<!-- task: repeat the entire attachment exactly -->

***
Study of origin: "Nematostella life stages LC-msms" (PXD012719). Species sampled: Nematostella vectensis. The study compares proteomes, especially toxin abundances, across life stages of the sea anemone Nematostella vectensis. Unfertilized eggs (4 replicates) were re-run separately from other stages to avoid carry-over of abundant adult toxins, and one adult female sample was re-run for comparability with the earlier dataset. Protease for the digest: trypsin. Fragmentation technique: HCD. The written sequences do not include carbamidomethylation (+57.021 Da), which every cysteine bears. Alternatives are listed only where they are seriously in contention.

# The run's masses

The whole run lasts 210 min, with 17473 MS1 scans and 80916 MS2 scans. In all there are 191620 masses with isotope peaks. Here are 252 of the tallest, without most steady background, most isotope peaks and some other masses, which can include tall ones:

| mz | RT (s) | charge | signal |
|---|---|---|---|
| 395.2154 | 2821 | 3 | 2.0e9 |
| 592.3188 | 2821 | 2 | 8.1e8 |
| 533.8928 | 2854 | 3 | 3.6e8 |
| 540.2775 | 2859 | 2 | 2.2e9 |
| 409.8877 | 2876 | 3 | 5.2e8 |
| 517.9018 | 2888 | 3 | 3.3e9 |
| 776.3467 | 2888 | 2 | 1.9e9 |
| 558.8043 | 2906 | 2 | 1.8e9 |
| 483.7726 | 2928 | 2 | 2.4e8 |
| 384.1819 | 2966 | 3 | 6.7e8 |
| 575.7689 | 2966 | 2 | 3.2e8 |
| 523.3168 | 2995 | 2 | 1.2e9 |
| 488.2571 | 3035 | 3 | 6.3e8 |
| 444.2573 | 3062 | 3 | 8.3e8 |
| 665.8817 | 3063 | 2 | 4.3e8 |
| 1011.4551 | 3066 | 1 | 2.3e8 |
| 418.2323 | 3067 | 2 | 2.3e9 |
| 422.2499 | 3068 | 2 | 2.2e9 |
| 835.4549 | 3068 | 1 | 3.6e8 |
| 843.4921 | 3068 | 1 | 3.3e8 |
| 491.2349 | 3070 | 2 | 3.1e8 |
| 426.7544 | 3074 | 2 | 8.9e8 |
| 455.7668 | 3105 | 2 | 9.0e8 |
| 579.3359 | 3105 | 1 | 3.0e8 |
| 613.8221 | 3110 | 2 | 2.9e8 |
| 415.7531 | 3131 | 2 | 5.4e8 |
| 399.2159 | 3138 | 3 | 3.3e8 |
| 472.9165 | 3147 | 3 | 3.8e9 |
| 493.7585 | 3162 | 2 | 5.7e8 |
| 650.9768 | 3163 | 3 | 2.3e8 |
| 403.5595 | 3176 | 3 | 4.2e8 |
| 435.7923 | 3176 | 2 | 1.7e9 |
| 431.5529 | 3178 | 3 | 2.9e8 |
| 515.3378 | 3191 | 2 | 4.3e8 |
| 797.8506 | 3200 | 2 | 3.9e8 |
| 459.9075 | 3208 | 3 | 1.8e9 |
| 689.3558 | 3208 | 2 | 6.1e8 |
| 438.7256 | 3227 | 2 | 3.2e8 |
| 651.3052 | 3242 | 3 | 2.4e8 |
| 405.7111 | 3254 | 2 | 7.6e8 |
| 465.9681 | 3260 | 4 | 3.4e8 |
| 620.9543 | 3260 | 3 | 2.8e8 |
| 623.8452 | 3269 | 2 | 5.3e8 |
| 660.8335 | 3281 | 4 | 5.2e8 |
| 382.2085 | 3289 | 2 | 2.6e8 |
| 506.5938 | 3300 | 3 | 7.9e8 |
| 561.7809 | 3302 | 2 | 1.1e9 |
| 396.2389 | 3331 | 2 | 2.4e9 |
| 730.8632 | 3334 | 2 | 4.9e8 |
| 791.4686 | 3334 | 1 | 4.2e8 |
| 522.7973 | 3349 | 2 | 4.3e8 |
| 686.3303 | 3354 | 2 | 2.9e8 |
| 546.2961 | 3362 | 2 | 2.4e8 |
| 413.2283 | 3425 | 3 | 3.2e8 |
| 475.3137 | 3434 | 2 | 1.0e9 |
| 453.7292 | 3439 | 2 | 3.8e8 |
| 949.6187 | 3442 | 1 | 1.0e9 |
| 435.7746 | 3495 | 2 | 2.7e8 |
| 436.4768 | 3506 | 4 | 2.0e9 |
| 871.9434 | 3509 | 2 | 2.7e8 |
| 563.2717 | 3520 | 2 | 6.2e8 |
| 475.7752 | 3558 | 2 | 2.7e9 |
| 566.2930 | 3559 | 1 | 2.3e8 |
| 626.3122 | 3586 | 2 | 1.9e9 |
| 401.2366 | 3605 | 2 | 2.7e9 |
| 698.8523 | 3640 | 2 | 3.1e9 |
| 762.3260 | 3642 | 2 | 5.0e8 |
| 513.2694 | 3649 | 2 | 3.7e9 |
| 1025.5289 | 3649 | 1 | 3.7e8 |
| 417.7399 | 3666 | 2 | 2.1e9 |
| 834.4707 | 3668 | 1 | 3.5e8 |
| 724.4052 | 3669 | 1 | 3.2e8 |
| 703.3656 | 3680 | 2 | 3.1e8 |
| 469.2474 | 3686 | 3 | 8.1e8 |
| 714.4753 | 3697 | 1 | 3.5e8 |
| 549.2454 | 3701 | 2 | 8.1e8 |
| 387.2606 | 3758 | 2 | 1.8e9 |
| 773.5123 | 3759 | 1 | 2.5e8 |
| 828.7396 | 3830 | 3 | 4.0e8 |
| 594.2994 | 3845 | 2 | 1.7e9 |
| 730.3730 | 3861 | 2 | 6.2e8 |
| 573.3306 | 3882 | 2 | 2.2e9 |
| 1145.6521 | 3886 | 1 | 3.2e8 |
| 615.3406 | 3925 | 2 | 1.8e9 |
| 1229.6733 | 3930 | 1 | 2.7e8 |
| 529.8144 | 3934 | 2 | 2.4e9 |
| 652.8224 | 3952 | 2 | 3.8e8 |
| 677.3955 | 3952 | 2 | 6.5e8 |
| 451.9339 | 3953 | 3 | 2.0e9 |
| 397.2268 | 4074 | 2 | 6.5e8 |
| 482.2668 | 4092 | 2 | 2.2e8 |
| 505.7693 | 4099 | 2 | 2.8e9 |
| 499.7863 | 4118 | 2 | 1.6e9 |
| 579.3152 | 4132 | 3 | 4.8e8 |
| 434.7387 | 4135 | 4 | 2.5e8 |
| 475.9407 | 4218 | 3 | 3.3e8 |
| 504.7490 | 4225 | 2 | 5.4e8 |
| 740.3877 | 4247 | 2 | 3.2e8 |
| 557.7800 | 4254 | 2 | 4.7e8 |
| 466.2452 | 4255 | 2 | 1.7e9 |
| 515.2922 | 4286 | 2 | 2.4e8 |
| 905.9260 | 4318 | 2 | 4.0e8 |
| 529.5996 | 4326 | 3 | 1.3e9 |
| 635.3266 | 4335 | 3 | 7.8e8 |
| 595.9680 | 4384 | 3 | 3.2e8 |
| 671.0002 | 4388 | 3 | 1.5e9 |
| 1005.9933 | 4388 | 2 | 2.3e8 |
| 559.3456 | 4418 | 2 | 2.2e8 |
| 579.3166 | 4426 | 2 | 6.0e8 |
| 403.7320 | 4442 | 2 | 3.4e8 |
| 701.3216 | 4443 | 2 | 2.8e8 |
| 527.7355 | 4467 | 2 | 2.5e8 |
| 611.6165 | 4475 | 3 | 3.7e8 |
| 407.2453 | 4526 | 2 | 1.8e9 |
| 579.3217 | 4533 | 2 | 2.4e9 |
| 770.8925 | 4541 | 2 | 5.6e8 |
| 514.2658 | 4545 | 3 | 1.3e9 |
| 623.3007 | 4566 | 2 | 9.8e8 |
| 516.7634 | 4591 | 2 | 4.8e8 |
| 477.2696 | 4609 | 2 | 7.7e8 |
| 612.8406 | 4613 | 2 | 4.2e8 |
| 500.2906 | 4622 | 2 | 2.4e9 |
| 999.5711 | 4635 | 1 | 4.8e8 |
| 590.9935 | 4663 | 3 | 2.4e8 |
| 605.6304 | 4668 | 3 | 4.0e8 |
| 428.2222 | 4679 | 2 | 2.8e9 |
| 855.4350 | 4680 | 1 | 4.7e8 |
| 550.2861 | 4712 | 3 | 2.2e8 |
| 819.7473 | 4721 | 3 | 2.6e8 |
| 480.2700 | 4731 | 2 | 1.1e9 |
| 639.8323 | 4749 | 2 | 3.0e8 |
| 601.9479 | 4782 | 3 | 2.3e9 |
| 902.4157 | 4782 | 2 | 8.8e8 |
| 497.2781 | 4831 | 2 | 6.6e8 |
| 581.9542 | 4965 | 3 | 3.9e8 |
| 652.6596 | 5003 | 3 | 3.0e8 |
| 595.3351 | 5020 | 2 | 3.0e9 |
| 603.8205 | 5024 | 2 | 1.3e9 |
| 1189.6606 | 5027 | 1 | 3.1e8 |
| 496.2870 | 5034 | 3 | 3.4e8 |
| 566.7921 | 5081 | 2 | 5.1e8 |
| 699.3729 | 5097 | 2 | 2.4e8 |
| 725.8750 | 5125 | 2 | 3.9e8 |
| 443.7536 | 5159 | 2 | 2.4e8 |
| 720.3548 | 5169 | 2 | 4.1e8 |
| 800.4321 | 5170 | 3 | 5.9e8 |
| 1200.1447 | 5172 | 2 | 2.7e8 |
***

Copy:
Study of origin: "Nematostella life stages LC-msms" (PXD012719). Species sampled: Nematostella vectensis. The study compares proteomes, especially toxin abundances, across life stages of the sea anemone Nematostella vectensis. Unfertilized eggs (4 replicates) were re-run separately from other stages to avoid carry-over of abundant adult toxins, and one adult female sample was re-run for comparability with the earlier dataset. Protease for the digest: trypsin. Fragmentation technique: HCD. The written sequences do not include carbamidomethylation (+57.021 Da), which every cysteine bears. Alternatives are listed only where they are seriously in contention.

# The run's masses

The whole run lasts 210 min, with 17473 MS1 scans and 80916 MS2 scans. In all there are 191620 masses with isotope peaks. Here are 252 of the tallest, without most steady background, most isotope peaks and some other masses, which can include tall ones:

| mz | RT (s) | charge | signal |
|---|---|---|---|
| 395.2154 | 2821 | 3 | 2.0e9 |
| 592.3188 | 2821 | 2 | 8.1e8 |
| 533.8928 | 2854 | 3 | 3.6e8 |
| 540.2775 | 2859 | 2 | 2.2e9 |
| 409.8877 | 2876 | 3 | 5.2e8 |
| 517.9018 | 2888 | 3 | 3.3e9 |
| 776.3467 | 2888 | 2 | 1.9e9 |
| 558.8043 | 2906 | 2 | 1.8e9 |
| 483.7726 | 2928 | 2 | 2.4e8 |
| 384.1819 | 2966 | 3 | 6.7e8 |
| 575.7689 | 2966 | 2 | 3.2e8 |
| 523.3168 | 2995 | 2 | 1.2e9 |
| 488.2571 | 3035 | 3 | 6.3e8 |
| 444.2573 | 3062 | 3 | 8.3e8 |
| 665.8817 | 3063 | 2 | 4.3e8 |
| 1011.4551 | 3066 | 1 | 2.3e8 |
| 418.2323 | 3067 | 2 | 2.3e9 |
| 422.2499 | 3068 | 2 | 2.2e9 |
| 835.4549 | 3068 | 1 | 3.6e8 |
| 843.4921 | 3068 | 1 | 3.3e8 |
| 491.2349 | 3070 | 2 | 3.1e8 |
| 426.7544 | 3074 | 2 | 8.9e8 |
| 455.7668 | 3105 | 2 | 9.0e8 |
| 579.3359 | 3105 | 1 | 3.0e8 |
| 613.8221 | 3110 | 2 | 2.9e8 |
| 415.7531 | 3131 | 2 | 5.4e8 |
| 399.2159 | 3138 | 3 | 3.3e8 |
| 472.9165 | 3147 | 3 | 3.8e9 |
| 493.7585 | 3162 | 2 | 5.7e8 |
| 650.9768 | 3163 | 3 | 2.3e8 |
| 403.5595 | 3176 | 3 | 4.2e8 |
| 435.7923 | 3176 | 2 | 1.7e9 |
| 431.5529 | 3178 | 3 | 2.9e8 |
| 515.3378 | 3191 | 2 | 4.3e8 |
| 797.8506 | 3200 | 2 | 3.9e8 |
| 459.9075 | 3208 | 3 | 1.8e9 |
| 689.3558 | 3208 | 2 | 6.1e8 |
| 438.7256 | 3227 | 2 | 3.2e8 |
| 651.3052 | 3242 | 3 | 2.4e8 |
| 405.7111 | 3254 | 2 | 7.6e8 |
| 465.9681 | 3260 | 4 | 3.4e8 |
| 620.9543 | 3260 | 3 | 2.8e8 |
| 623.8452 | 3269 | 2 | 5.3e8 |
| 660.8335 | 3281 | 4 | 5.2e8 |
| 382.2085 | 3289 | 2 | 2.6e8 |
| 506.5938 | 3300 | 3 | 7.9e8 |
| 561.7809 | 3302 | 2 | 1.1e9 |
| 396.2389 | 3331 | 2 | 2.4e9 |
| 730.8632 | 3334 | 2 | 4.9e8 |
| 791.4686 | 3334 | 1 | 4.2e8 |
| 522.7973 | 3349 | 2 | 4.3e8 |
| 686.3303 | 3354 | 2 | 2.9e8 |
| 546.2961 | 3362 | 2 | 2.4e8 |
| 413.2283 | 3425 | 3 | 3.2e8 |
| 475.3137 | 3434 | 2 | 1.0e9 |
| 453.7292 | 3439 | 2 | 3.8e8 |
| 949.6187 | 3442 | 1 | 1.0e9 |
| 435.7746 | 3495 | 2 | 2.7e8 |
| 436.4768 | 3506 | 4 | 2.0e9 |
| 871.9434 | 3509 | 2 | 2.7e8 |
| 563.2717 | 3520 | 2 | 6.2e8 |
| 475.7752 | 3558 | 2 | 2.7e9 |
| 566.2930 | 3559 | 1 | 2.3e8 |
| 626.3122 | 3586 | 2 | 1.9e9 |
| 401.2366 | 3605 | 2 | 2.7e9 |
| 698.8523 | 3640 | 2 | 3.1e9 |
| 762.3260 | 3642 | 2 | 5.0e8 |
| 513.2694 | 3649 | 2 | 3.7e9 |
| 1025.5289 | 3649 | 1 | 3.7e8 |
| 417.7399 | 3666 | 2 | 2.1e9 |
| 834.4707 | 3668 | 1 | 3.5e8 |
| 724.4052 | 3669 | 1 | 3.2e8 |
| 703.3656 | 3680 | 2 | 3.1e8 |
| 469.2474 | 3686 | 3 | 8.1e8 |
| 714.4753 | 3697 | 1 | 3.5e8 |
| 549.2454 | 3701 | 2 | 8.1e8 |
| 387.2606 | 3758 | 2 | 1.8e9 |
| 773.5123 | 3759 | 1 | 2.5e8 |
| 828.7396 | 3830 | 3 | 4.0e8 |
| 594.2994 | 3845 | 2 | 1.7e9 |
| 730.3730 | 3861 | 2 | 6.2e8 |
| 573.3306 | 3882 | 2 | 2.2e9 |
| 1145.6521 | 3886 | 1 | 3.2e8 |
| 615.3406 | 3925 | 2 | 1.8e9 |
| 1229.6733 | 3930 | 1 | 2.7e8 |
| 529.8144 | 3934 | 2 | 2.4e9 |
| 652.8224 | 3952 | 2 | 3.8e8 |
| 677.3955 | 3952 | 2 | 6.5e8 |
| 451.9339 | 3953 | 3 | 2.0e9 |
| 397.2268 | 4074 | 2 | 6.5e8 |
| 482.2668 | 4092 | 2 | 2.2e8 |
| 505.7693 | 4099 | 2 | 2.8e9 |
| 499.7863 | 4118 | 2 | 1.6e9 |
| 579.3152 | 4132 | 3 | 4.8e8 |
| 434.7387 | 4135 | 4 | 2.5e8 |
| 475.9407 | 4218 | 3 | 3.3e8 |
| 504.7490 | 4225 | 2 | 5.4e8 |
| 740.3877 | 4247 | 2 | 3.2e8 |
| 557.7800 | 4254 | 2 | 4.7e8 |
| 466.2452 | 4255 | 2 | 1.7e9 |
| 515.2922 | 4286 | 2 | 2.4e8 |
| 905.9260 | 4318 | 2 | 4.0e8 |
| 529.5996 | 4326 | 3 | 1.3e9 |
| 635.3266 | 4335 | 3 | 7.8e8 |
| 595.9680 | 4384 | 3 | 3.2e8 |
| 671.0002 | 4388 | 3 | 1.5e9 |
| 1005.9933 | 4388 | 2 | 2.3e8 |
| 559.3456 | 4418 | 2 | 2.2e8 |
| 579.3166 | 4426 | 2 | 6.0e8 |
| 403.7320 | 4442 | 2 | 3.4e8 |
| 701.3216 | 4443 | 2 | 2.8e8 |
| 527.7355 | 4467 | 2 | 2.5e8 |
| 611.6165 | 4475 | 3 | 3.7e8 |
| 407.2453 | 4526 | 2 | 1.8e9 |
| 579.3217 | 4533 | 2 | 2.4e9 |
| 770.8925 | 4541 | 2 | 5.6e8 |
| 514.2658 | 4545 | 3 | 1.3e9 |
| 623.3007 | 4566 | 2 | 9.8e8 |
| 516.7634 | 4591 | 2 | 4.8e8 |
| 477.2696 | 4609 | 2 | 7.7e8 |
| 612.8406 | 4613 | 2 | 4.2e8 |
| 500.2906 | 4622 | 2 | 2.4e9 |
| 999.5711 | 4635 | 1 | 4.8e8 |
| 590.9935 | 4663 | 3 | 2.4e8 |
| 605.6304 | 4668 | 3 | 4.0e8 |
| 428.2222 | 4679 | 2 | 2.8e9 |
| 855.4350 | 4680 | 1 | 4.7e8 |
| 550.2861 | 4712 | 3 | 2.2e8 |
| 819.7473 | 4721 | 3 | 2.6e8 |
| 480.2700 | 4731 | 2 | 1.1e9 |
| 639.8323 | 4749 | 2 | 3.0e8 |
| 601.9479 | 4782 | 3 | 2.3e9 |
| 902.4157 | 4782 | 2 | 8.8e8 |
| 497.2781 | 4831 | 2 | 6.6e8 |
| 581.9542 | 4965 | 3 | 3.9e8 |
| 652.6596 | 5003 | 3 | 3.0e8 |
| 595.3351 | 5020 | 2 | 3.0e9 |
| 603.8205 | 5024 | 2 | 1.3e9 |
| 1189.6606 | 5027 | 1 | 3.1e8 |
| 496.2870 | 5034 | 3 | 3.4e8 |
| 566.7921 | 5081 | 2 | 5.1e8 |
| 699.3729 | 5097 | 2 | 2.4e8 |
| 725.8750 | 5125 | 2 | 3.9e8 |
| 443.7536 | 5159 | 2 | 2.4e8 |
| 720.3548 | 5169 | 2 | 4.1e8 |
| 800.4321 | 5170 | 3 | 5.9e8 |
| 1200.1447 | 5172 | 2 | 2.7e8 |